Romancing the loan: How to court banks for favorable terms

Banks are showing new signs of vigor after a long period of infirmity following the financial meltdown of 2008.

September 9, 2014

9 Min Read
Romancing the loan: How to court banks for favorable terms

Here’s some good news for anyone seeking a loan:  Banks are showing new signs of vigor after a long period of infirmity following the financial meltdown of 2008. “Bank profits are up, and most have paid back the money they received under the federal Troubled Assets Relief Program (TARP),” says Bill McDermott, CEO of Atlanta-based McDermott Financial Solutions (

A healthier banking sector couldn’t come at a better time. Many small businesses, spurred by improving economic conditions, are starting to gear up for the kind of aggressive growth that requires outside financing. “Business owners are starting to spread their wings,” says John McQuaig, managing partner of McQuaig & Welk, the Wenatchee, Wash.,-based management consulting firm ( “There is more demand for expansion and equipment loans than there has been at any time since the Great Recession.”

Expansion’s not the only reason to court bankers. Acquisitions of other businesses require financing. So do sale-leasebacks. Finally, the time has never been better for lessening interest payments by restructuring loans on more favorable terms. “Interest rates have continued to settle downward to a degree we did not expect,” says McQuaig. “There is still a good window to get long term debt financed at lower rates.”

Leaping hurdles

If the general climate for loans has turned sunnier, getting to “yes” is no cakewalk. Even an applicant with healthy financial papers and a cogent business plan can face rejection. “The typical small business owner may not feel the lending climate has really changed that much,” admits McDermott.

What gives? Part of the problem is that the economy, while showing improvement, is doing so only slowly. Banks, therefore, are very cautious about lending money to businesses with overly optimistic revenue increases. Furthermore, federal banking regulations introduced after the Great Recession often act as roadblocks to loans that might otherwise be made. Marry that fact with a persistent low interest rate environment and it’s little wonder many loan officers sit on their hands (See sidebar, “What’s Holding Banks Back?”).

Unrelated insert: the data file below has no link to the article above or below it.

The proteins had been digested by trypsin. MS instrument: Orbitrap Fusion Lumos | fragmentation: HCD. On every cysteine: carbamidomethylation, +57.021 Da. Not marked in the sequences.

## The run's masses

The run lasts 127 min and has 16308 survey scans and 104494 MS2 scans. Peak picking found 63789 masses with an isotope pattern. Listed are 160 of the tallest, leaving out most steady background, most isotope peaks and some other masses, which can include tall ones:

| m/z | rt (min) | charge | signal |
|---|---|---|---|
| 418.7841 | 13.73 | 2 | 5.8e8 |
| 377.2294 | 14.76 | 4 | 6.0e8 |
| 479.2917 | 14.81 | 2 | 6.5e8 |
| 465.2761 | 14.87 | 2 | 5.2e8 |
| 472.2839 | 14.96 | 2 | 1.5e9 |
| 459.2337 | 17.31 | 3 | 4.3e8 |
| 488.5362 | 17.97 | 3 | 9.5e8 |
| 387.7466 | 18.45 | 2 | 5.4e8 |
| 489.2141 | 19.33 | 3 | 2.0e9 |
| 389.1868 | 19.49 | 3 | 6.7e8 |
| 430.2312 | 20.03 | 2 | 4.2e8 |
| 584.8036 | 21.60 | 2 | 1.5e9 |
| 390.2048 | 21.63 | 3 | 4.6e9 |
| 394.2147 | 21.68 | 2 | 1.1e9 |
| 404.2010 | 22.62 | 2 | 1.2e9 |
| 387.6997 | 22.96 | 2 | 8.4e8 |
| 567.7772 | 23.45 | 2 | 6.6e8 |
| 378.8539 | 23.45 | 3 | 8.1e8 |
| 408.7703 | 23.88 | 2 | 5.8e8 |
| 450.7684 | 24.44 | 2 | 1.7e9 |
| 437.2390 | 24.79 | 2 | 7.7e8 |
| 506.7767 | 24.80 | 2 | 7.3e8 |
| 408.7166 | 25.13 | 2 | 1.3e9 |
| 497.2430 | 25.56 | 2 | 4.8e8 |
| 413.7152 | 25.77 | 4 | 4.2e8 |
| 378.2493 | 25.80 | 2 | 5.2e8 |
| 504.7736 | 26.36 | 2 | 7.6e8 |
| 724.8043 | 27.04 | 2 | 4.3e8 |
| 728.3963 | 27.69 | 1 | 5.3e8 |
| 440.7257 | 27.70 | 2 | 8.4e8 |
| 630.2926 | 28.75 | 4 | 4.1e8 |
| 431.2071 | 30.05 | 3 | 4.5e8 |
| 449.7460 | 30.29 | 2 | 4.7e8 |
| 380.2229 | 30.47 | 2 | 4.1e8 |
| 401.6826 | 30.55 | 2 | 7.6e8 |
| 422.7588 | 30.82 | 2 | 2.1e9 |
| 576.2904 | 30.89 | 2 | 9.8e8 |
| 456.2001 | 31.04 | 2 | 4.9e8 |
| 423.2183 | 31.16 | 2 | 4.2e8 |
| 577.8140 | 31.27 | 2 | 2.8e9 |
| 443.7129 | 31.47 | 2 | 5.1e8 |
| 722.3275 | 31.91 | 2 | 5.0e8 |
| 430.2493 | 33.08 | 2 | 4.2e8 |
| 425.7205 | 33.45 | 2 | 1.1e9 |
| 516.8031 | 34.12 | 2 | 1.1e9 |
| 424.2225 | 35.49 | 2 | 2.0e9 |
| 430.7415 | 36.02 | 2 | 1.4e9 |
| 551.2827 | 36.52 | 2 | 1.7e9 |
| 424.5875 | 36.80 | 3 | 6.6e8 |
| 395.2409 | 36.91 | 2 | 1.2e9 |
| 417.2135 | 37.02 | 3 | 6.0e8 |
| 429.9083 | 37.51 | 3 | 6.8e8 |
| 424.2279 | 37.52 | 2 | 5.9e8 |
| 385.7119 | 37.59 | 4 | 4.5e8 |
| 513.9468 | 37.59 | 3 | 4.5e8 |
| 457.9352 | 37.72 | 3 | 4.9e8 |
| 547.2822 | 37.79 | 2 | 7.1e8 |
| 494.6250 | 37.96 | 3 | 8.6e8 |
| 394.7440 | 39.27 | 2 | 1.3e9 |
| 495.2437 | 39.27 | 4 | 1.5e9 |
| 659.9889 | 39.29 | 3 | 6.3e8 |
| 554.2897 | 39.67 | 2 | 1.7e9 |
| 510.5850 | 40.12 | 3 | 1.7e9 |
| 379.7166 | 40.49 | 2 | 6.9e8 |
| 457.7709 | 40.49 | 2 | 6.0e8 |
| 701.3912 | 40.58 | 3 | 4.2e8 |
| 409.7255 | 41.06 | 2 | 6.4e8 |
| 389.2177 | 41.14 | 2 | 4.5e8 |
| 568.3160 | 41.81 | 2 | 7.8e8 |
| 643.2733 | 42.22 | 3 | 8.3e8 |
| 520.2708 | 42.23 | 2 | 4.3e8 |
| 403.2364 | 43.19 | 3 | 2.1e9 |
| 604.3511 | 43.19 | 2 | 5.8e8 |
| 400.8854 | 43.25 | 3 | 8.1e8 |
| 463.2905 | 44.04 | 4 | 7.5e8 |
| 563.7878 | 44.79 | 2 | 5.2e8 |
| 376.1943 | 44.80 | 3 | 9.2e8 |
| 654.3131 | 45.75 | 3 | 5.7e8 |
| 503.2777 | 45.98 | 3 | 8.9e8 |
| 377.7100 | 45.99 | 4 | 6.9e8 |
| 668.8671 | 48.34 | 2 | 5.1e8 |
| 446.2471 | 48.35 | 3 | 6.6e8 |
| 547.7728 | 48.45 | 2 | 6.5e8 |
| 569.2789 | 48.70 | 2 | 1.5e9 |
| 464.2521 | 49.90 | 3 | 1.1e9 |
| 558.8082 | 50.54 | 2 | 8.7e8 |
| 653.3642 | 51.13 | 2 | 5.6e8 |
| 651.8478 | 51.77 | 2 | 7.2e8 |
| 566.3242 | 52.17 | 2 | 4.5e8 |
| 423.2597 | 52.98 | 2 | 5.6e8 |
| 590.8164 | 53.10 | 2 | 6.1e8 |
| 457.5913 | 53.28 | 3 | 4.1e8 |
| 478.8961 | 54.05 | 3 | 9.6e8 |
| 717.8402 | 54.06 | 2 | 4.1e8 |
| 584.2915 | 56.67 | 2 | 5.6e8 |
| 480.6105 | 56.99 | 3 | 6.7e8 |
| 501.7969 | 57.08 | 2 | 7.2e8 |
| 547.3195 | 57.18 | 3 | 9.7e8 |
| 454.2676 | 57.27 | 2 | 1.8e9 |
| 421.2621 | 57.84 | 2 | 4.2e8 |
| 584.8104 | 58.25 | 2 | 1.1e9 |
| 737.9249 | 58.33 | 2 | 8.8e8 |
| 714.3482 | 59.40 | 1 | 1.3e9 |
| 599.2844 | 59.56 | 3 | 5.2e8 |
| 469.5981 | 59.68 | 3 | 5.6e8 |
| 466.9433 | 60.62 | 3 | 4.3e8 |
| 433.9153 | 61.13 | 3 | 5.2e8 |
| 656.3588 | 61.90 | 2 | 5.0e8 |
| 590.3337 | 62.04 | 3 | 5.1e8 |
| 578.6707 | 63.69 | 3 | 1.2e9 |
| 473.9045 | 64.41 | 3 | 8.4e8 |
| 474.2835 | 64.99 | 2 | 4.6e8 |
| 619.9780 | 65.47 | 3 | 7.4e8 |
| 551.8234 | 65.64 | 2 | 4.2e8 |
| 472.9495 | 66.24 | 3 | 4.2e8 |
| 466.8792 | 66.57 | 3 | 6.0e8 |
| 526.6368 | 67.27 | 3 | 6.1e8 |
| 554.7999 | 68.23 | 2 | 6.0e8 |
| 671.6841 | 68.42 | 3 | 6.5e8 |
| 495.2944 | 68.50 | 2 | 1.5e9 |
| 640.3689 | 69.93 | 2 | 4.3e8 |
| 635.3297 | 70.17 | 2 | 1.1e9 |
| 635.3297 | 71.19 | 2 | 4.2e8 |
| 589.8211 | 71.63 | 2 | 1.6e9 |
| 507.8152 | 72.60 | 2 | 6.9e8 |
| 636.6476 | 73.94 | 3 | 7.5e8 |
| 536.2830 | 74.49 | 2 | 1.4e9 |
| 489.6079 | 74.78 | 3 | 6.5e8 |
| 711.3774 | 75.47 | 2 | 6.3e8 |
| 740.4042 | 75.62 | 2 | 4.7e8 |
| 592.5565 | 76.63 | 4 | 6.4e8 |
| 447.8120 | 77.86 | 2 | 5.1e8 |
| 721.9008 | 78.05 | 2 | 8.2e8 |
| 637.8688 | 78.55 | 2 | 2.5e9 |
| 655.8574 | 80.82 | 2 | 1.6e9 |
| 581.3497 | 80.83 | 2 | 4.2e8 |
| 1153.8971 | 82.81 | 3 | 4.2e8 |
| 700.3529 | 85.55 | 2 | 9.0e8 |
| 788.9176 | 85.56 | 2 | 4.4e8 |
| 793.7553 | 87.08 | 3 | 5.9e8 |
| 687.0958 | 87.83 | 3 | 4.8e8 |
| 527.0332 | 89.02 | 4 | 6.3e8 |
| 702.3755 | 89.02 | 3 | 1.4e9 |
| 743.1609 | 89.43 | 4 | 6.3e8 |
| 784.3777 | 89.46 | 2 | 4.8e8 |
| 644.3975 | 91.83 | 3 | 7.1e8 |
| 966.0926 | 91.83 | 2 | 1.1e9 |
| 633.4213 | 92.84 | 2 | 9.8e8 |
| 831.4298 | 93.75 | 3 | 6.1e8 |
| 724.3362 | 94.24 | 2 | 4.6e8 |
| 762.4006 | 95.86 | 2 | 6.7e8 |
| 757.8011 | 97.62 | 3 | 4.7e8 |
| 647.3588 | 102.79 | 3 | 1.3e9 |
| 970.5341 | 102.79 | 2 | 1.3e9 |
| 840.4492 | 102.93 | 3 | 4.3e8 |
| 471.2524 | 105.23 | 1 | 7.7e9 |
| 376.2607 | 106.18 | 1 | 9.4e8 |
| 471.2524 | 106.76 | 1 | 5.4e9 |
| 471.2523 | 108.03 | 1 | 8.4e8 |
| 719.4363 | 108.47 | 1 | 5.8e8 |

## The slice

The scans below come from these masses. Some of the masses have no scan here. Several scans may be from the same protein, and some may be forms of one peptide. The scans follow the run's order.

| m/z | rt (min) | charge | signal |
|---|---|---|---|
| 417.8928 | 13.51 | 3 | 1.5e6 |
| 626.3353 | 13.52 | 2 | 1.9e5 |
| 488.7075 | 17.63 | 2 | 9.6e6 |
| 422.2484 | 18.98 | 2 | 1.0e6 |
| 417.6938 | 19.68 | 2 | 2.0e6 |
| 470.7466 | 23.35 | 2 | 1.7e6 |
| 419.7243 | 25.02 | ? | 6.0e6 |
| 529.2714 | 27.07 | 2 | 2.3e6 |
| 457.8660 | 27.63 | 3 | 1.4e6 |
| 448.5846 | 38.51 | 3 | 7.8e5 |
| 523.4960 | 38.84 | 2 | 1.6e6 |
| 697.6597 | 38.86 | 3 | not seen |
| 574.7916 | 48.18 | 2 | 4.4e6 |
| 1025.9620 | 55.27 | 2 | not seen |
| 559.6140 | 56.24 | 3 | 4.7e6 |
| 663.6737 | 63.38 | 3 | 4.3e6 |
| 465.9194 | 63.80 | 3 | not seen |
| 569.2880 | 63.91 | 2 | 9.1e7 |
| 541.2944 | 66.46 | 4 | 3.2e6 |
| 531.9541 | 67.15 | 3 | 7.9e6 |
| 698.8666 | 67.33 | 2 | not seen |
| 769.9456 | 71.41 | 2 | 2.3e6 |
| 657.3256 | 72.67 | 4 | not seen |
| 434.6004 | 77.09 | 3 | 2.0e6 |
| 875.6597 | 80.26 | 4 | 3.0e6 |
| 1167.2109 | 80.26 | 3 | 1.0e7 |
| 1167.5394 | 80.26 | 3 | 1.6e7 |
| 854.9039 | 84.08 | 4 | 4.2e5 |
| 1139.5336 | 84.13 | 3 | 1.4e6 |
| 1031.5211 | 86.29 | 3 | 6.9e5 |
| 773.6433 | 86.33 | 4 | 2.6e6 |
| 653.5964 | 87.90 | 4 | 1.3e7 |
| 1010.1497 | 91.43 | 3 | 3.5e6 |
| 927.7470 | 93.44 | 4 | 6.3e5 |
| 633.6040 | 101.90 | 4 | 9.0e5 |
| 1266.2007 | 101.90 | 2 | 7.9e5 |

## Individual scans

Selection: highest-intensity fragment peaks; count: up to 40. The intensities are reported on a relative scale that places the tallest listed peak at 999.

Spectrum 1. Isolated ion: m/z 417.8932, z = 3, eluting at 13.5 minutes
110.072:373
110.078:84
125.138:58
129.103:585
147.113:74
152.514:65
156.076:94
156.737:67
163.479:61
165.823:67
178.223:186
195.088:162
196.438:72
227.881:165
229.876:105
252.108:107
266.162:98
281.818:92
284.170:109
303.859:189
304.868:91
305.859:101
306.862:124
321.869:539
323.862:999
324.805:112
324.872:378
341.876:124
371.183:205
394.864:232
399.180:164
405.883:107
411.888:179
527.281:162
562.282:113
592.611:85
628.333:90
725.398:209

So how do you cut through the financing thicket? You can ease the way by making sure you produce the financials the banks desire. “Historically banks have looked at the five Cs of credit,” says McDermott. “Those are character, collateral, cash flow, credit and conditions (economic).”

In the years prior to the Great Recession many banks were willing to make loans with one or two of the Cs missing. They would often just look at collateral such as commercial buildings. Not so today. Bankers are likely to look at all five Cs. Cash flow, in particular, has taken a front seat. Why? A desire to reduce the risk of default. “Cash flow pays loans back,” says McDermott. “Very often banks will require that a business maintain cash flow of 120 percent of the monthly payment amounts.  Some banks go to 130 percent, a more conservative benchmark.” It’s not unusual today for a bank to ask for cash flow reports for the previous 18 months before granting a loan.

Cash flow requirements may become even more conservative because of widespread expectations that interest rates are about to start rising again. Says McQuaig: “The bottom line is you have to have as much cash flow as you can.”

Read your covenants

Cash flow (and other) requirements are defined in the “covenants” that appear in your loan document. Overlooking them can be costly. “Covenant compliance is very important to banks,” says McDermott. “Suppose a bank extends a line of credit dependent on the borrower maintaining a cash flow of 120 percent of monthly payments. If the business loses money or the cash flow is less than the required level then the bank may declare a loan default, liquidate collateral, and refuse to extend the line of credit. That means the borrower has to find financing elsewhere.”

Even if the bank does not immediately call your loan it may require drastic changes to your operations to better secure the cash it has at risk. “The bank may issue a ‘forbearance agreement’ which extends the line of credit in exchange for something,” says McDermott. “That something might be a plan that shows how you will turn around the business. That might involve a move into a new market, the introduction of a new product, or the selling of inventory and real estate to skinny down your company to its core profitable business.”

Keep in mind that maintaining the required cash flow can mean adjusting your selling prices. “Many small businesses don’t have margins set properly, so they are not making the money they need to cover their loans,” says Marilyn J. Holt, a Poulsbo, Wash.,-based management consultant ( “That’s where they get into trouble.”

Seasonal or cyclical businesses (such as retailers) have a special problem, says Holt. They need money to invest in materials or inventory for the next sales season. That kind of investment can be looked down upon by banks which are nervous that the business will not make the sales needed to justify the investment.

Pick your target